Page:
Step 4VA Loan Pre-Qualification
A vital early VA loan step involves sharing a copy of your COE with the lender to show you are eligible for a VA loan. Ask the lender if it issues pre-qualifications, pre-approvals or both.
What’s a Pre-Qualification?
A pre-qualification is the lender’s initial assessment of a potential buyer; it is not an official approval. The lender bases a pre-qualification letter solely on verbal information from you about your income, debt and credit history — all information that the lender has not yet officially verified. A pre-qualification letter does not guarantee your VA loan approval.
What’s a Pre-Approval?
A pre-approval involves a more thorough look into your income, expenses and credit history. The pre-approval includes some verification, such as an official credit report to verify your debt. Compared with a pre-qualification, a pre-approval lends more credence and carries more weight because the lender has verified your information and has made an accurate assessment of the mortgage payment you can afford.
Why a Pre-Approval is Better
Showing sellers that you’re pre-qualified is helpful, especially in competitive markets. But having a pre-approval letter gives you a greater advantage. A seller may choose to accept a bid from a potential buyer who has a pre-approval over someone with a pre-qualification letter.
Step 5Find a House That Fits Your Budget
Savvy house-shopping means setting down the house rules before you begin shopping. You should resolve to follow your house rules as closely as possible. For example, deciding on an acceptable price range can serve you well. In doing so, factor in the various expenses you might need for capital and cosmetic repairs. Each property comes with its own set of details to consider—including the state of its heating and cooling systems as well as the need to update landscaping and make improvements.
Stick to Your Budget
Make it a top priority to stick to your budget. Once you start wandering off budget you’ll begin dipping into your reserves meant for rainy days. Straying too far from your budget can put you in an uncomfortable position of constantly wondering if you can keep up with your property expenses. Don’t allow yourself to become house poor; you want to enjoy life in your new home without the worries.
Learn Each House’s Hidden Costs
An essential aspect of your house-shopping homework includes learning about applicable property taxes and homeowner’s association (HOA) or condominium fees. A more affluent neighborhood generally translates to higher property taxes. A property located in a master planned community will have an HOA agreement with fees for the upkeep and maintenance of the subdivision.
Utility Costs Matter
You should also examine a property’s utility bills. Ask the real estate agent or seller to provide copies of utility bills for the last few months at minimum. You can learn a lot about a property with an inspection of its utility bill history. Seeing the utility payment history for various seasons, including summer and fall, periods that typically require air conditioning or heating in many climates, will help shape a more complete picture of the property expenses you can expect. For example, you might find that one home is more energy efficient than another similarly priced home in the same neighborhood, which can result in significant savings in the long term. A slightly more expensive house with low utilities can be cheaper than a house that’s in your budget but with higher utilities.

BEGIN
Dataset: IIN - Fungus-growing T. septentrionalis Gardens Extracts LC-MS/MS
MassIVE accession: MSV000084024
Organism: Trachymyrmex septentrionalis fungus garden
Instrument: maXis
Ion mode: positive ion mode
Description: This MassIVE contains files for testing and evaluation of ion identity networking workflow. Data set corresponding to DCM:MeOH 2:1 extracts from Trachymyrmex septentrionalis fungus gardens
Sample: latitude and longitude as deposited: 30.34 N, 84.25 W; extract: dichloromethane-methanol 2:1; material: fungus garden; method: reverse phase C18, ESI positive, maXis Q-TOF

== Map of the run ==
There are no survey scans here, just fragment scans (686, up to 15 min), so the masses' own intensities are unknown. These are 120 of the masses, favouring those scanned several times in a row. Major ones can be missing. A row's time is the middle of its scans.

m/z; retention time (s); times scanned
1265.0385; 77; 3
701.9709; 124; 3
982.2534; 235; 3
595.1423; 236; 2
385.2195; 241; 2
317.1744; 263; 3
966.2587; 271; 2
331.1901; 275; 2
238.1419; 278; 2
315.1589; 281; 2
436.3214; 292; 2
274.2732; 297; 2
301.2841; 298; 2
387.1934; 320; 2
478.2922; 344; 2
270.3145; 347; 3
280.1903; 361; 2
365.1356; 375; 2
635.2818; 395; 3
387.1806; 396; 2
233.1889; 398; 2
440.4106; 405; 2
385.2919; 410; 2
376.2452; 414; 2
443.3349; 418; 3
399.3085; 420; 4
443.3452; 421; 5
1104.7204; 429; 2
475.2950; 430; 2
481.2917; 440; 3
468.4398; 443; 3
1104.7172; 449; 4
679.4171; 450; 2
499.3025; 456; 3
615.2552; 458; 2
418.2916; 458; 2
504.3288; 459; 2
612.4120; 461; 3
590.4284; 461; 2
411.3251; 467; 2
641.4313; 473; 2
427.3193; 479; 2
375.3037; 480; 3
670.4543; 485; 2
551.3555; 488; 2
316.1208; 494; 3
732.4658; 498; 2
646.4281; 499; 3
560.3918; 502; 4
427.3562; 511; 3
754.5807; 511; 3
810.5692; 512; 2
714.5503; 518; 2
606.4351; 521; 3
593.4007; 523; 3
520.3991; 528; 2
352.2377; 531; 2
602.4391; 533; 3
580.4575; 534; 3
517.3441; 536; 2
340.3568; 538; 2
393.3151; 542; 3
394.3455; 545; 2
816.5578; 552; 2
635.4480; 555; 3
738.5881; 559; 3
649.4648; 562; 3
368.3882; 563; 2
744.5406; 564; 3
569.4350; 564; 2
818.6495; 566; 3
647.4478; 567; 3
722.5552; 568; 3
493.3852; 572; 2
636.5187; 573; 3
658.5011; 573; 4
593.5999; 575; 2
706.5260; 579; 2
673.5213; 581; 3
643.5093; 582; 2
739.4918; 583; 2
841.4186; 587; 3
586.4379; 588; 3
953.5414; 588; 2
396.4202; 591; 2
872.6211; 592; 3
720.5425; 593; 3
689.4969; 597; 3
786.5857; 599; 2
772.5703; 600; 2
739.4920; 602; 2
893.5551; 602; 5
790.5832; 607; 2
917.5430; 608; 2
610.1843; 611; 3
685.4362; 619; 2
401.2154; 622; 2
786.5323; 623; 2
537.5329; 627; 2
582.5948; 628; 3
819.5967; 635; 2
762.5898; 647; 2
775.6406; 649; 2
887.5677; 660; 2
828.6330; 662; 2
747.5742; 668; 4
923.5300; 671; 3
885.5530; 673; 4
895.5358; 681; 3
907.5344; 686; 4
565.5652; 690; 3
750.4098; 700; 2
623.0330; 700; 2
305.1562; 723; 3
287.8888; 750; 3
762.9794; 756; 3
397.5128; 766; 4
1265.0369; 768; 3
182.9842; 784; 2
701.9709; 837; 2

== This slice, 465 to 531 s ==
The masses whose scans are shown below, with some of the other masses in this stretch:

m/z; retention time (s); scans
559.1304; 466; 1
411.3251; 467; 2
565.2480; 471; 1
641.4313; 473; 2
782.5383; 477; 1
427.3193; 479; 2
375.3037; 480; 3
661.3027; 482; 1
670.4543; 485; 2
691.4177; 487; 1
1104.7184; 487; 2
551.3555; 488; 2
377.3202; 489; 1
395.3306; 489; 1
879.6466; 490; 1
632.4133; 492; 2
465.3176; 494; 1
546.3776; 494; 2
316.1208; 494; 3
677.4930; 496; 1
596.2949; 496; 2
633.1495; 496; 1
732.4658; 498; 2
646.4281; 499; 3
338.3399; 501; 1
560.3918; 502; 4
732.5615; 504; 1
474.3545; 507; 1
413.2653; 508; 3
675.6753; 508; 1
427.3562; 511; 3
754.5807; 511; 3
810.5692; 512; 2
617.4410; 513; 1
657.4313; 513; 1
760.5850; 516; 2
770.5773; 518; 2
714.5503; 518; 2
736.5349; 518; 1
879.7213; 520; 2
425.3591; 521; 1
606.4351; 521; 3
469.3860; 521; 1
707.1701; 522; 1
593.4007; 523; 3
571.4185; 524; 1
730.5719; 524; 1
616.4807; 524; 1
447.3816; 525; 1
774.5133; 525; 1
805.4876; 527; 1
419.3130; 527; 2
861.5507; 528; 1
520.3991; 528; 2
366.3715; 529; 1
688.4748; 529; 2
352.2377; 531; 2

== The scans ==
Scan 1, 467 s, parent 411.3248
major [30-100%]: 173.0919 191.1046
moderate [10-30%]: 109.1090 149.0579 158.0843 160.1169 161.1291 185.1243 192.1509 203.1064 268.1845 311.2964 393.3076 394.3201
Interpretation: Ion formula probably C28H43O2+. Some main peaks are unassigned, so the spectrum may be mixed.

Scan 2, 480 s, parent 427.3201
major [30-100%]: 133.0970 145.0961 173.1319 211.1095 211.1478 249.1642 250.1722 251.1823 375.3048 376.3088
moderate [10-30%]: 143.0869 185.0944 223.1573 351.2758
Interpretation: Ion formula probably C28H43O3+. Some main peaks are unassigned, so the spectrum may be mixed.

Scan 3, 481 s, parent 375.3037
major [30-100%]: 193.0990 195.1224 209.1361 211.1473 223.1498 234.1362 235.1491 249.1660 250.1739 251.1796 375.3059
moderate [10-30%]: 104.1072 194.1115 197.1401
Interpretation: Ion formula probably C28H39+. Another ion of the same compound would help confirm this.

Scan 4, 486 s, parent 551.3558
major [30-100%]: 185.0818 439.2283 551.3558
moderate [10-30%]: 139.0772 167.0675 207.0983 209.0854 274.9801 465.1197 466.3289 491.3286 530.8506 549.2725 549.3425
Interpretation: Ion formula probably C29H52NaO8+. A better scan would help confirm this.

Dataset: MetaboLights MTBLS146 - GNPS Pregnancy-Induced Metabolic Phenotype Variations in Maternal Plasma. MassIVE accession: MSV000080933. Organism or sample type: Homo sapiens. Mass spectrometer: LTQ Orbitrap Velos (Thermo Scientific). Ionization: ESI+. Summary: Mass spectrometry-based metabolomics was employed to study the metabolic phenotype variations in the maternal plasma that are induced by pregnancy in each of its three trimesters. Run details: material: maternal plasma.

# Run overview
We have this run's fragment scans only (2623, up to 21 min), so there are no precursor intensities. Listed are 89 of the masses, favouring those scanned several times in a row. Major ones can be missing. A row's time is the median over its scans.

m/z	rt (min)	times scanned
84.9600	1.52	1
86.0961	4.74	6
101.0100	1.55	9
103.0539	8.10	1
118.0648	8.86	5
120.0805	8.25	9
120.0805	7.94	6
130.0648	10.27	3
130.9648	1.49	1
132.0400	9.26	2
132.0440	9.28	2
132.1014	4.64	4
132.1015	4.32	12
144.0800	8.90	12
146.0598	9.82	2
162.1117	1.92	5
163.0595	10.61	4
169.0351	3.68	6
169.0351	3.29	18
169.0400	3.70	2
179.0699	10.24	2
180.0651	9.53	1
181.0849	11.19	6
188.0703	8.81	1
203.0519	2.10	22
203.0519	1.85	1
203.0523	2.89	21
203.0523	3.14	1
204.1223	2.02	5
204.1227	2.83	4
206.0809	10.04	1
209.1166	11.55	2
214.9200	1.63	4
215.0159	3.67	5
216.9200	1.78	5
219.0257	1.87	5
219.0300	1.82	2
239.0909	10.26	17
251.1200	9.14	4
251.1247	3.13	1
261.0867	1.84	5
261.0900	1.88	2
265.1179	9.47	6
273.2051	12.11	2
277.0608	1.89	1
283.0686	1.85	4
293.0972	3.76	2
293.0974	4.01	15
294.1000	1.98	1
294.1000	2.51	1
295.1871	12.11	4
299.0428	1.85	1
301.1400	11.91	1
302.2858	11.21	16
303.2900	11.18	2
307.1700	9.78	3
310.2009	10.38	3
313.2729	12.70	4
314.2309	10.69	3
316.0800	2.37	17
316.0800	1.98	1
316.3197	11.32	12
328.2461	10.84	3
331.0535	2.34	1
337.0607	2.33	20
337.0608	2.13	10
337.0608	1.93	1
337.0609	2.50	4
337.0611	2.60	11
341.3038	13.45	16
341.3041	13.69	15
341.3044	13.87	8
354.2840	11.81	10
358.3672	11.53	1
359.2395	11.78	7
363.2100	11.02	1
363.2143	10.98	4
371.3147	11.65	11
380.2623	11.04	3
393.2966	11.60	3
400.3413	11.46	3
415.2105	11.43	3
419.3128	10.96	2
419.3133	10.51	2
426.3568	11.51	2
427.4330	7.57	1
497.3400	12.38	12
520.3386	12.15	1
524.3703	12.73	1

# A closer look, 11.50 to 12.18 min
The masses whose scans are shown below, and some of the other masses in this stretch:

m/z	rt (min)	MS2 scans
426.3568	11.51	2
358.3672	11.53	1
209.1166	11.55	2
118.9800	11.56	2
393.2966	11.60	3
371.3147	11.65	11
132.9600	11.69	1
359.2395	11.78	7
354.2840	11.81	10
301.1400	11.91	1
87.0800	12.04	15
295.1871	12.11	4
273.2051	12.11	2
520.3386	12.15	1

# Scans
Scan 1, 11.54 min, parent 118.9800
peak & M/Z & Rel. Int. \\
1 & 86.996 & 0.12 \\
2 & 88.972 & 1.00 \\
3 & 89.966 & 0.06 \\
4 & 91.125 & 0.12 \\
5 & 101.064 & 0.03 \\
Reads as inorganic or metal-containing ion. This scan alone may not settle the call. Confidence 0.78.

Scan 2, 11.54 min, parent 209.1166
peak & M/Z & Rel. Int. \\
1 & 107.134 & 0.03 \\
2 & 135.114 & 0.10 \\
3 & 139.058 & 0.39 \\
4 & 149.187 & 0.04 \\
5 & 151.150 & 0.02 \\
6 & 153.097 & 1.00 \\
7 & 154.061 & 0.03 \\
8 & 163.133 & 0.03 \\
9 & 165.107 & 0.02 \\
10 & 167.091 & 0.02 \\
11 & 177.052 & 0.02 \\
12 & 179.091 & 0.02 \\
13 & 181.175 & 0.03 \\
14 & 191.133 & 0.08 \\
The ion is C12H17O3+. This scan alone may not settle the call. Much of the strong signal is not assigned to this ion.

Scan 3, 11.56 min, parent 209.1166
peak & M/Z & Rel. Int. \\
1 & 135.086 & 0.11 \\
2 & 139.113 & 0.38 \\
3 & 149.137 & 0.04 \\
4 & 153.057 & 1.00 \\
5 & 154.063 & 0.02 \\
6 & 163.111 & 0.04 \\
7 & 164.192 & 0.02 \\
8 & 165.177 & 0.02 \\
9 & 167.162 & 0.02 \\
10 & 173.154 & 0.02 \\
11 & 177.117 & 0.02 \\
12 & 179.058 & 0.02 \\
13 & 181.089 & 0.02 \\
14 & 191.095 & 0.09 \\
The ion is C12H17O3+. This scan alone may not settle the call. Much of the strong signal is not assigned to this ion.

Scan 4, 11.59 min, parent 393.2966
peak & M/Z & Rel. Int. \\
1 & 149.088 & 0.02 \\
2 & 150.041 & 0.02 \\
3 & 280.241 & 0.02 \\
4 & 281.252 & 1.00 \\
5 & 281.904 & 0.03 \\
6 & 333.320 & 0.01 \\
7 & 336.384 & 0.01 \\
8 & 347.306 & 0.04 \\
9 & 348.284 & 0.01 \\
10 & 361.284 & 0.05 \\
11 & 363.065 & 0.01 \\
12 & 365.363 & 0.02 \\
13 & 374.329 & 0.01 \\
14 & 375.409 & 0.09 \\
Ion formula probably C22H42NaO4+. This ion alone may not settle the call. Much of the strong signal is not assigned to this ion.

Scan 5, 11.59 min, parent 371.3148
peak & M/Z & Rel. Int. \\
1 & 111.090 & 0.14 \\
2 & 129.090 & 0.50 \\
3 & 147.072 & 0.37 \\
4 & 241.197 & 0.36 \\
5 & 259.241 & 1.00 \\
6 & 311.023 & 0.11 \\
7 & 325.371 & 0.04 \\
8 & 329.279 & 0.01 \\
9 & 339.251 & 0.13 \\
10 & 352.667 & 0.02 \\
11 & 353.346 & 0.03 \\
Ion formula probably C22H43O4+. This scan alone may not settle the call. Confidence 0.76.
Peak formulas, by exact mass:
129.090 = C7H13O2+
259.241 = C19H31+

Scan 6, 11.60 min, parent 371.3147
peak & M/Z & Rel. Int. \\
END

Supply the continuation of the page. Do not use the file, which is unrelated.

Step 6Make an Offer
Once you’ve found a home that matches your needs and budget, you can move on to the next VA loan step: Submitting an offer to the seller. You may have decided to work with a real estate agent or lawyer to negotiate the purchase price with the seller. Confirm the offer you submit is contingent on your VA loan approval and make sure this contingency is written up in the offer. Giving a heads up to the seller is essential to your negotiations because government loans such as VA loans place additional financial and performance obligations on the seller.
What Should You Include In Your Offer?
VA loans have fees that cannot come out of your pocket. Another party, usually the seller, must foot the bill for these fees. Your offer must include a requirement that the seller or other party pay for these now-allowable loan fees. In addition to this VA-loan specific condition, you should include specifics about the move-in time frame, contingencies relating to the sale of your current home, an acceptable professional inspection of the property and final approval of your VA loan. Including an inspection contingency allows you to renegotiate the purchase price or require the seller to provide a credit in the event you find significant maintenance, repair or other issues with the property. In some cases, you can specify that the seller pay for any repairs or necessary expenses over a certain dollar amount that come to light as a result of the inspection.
Should You Hire A Real Estate Attorney To Handle Your Closing?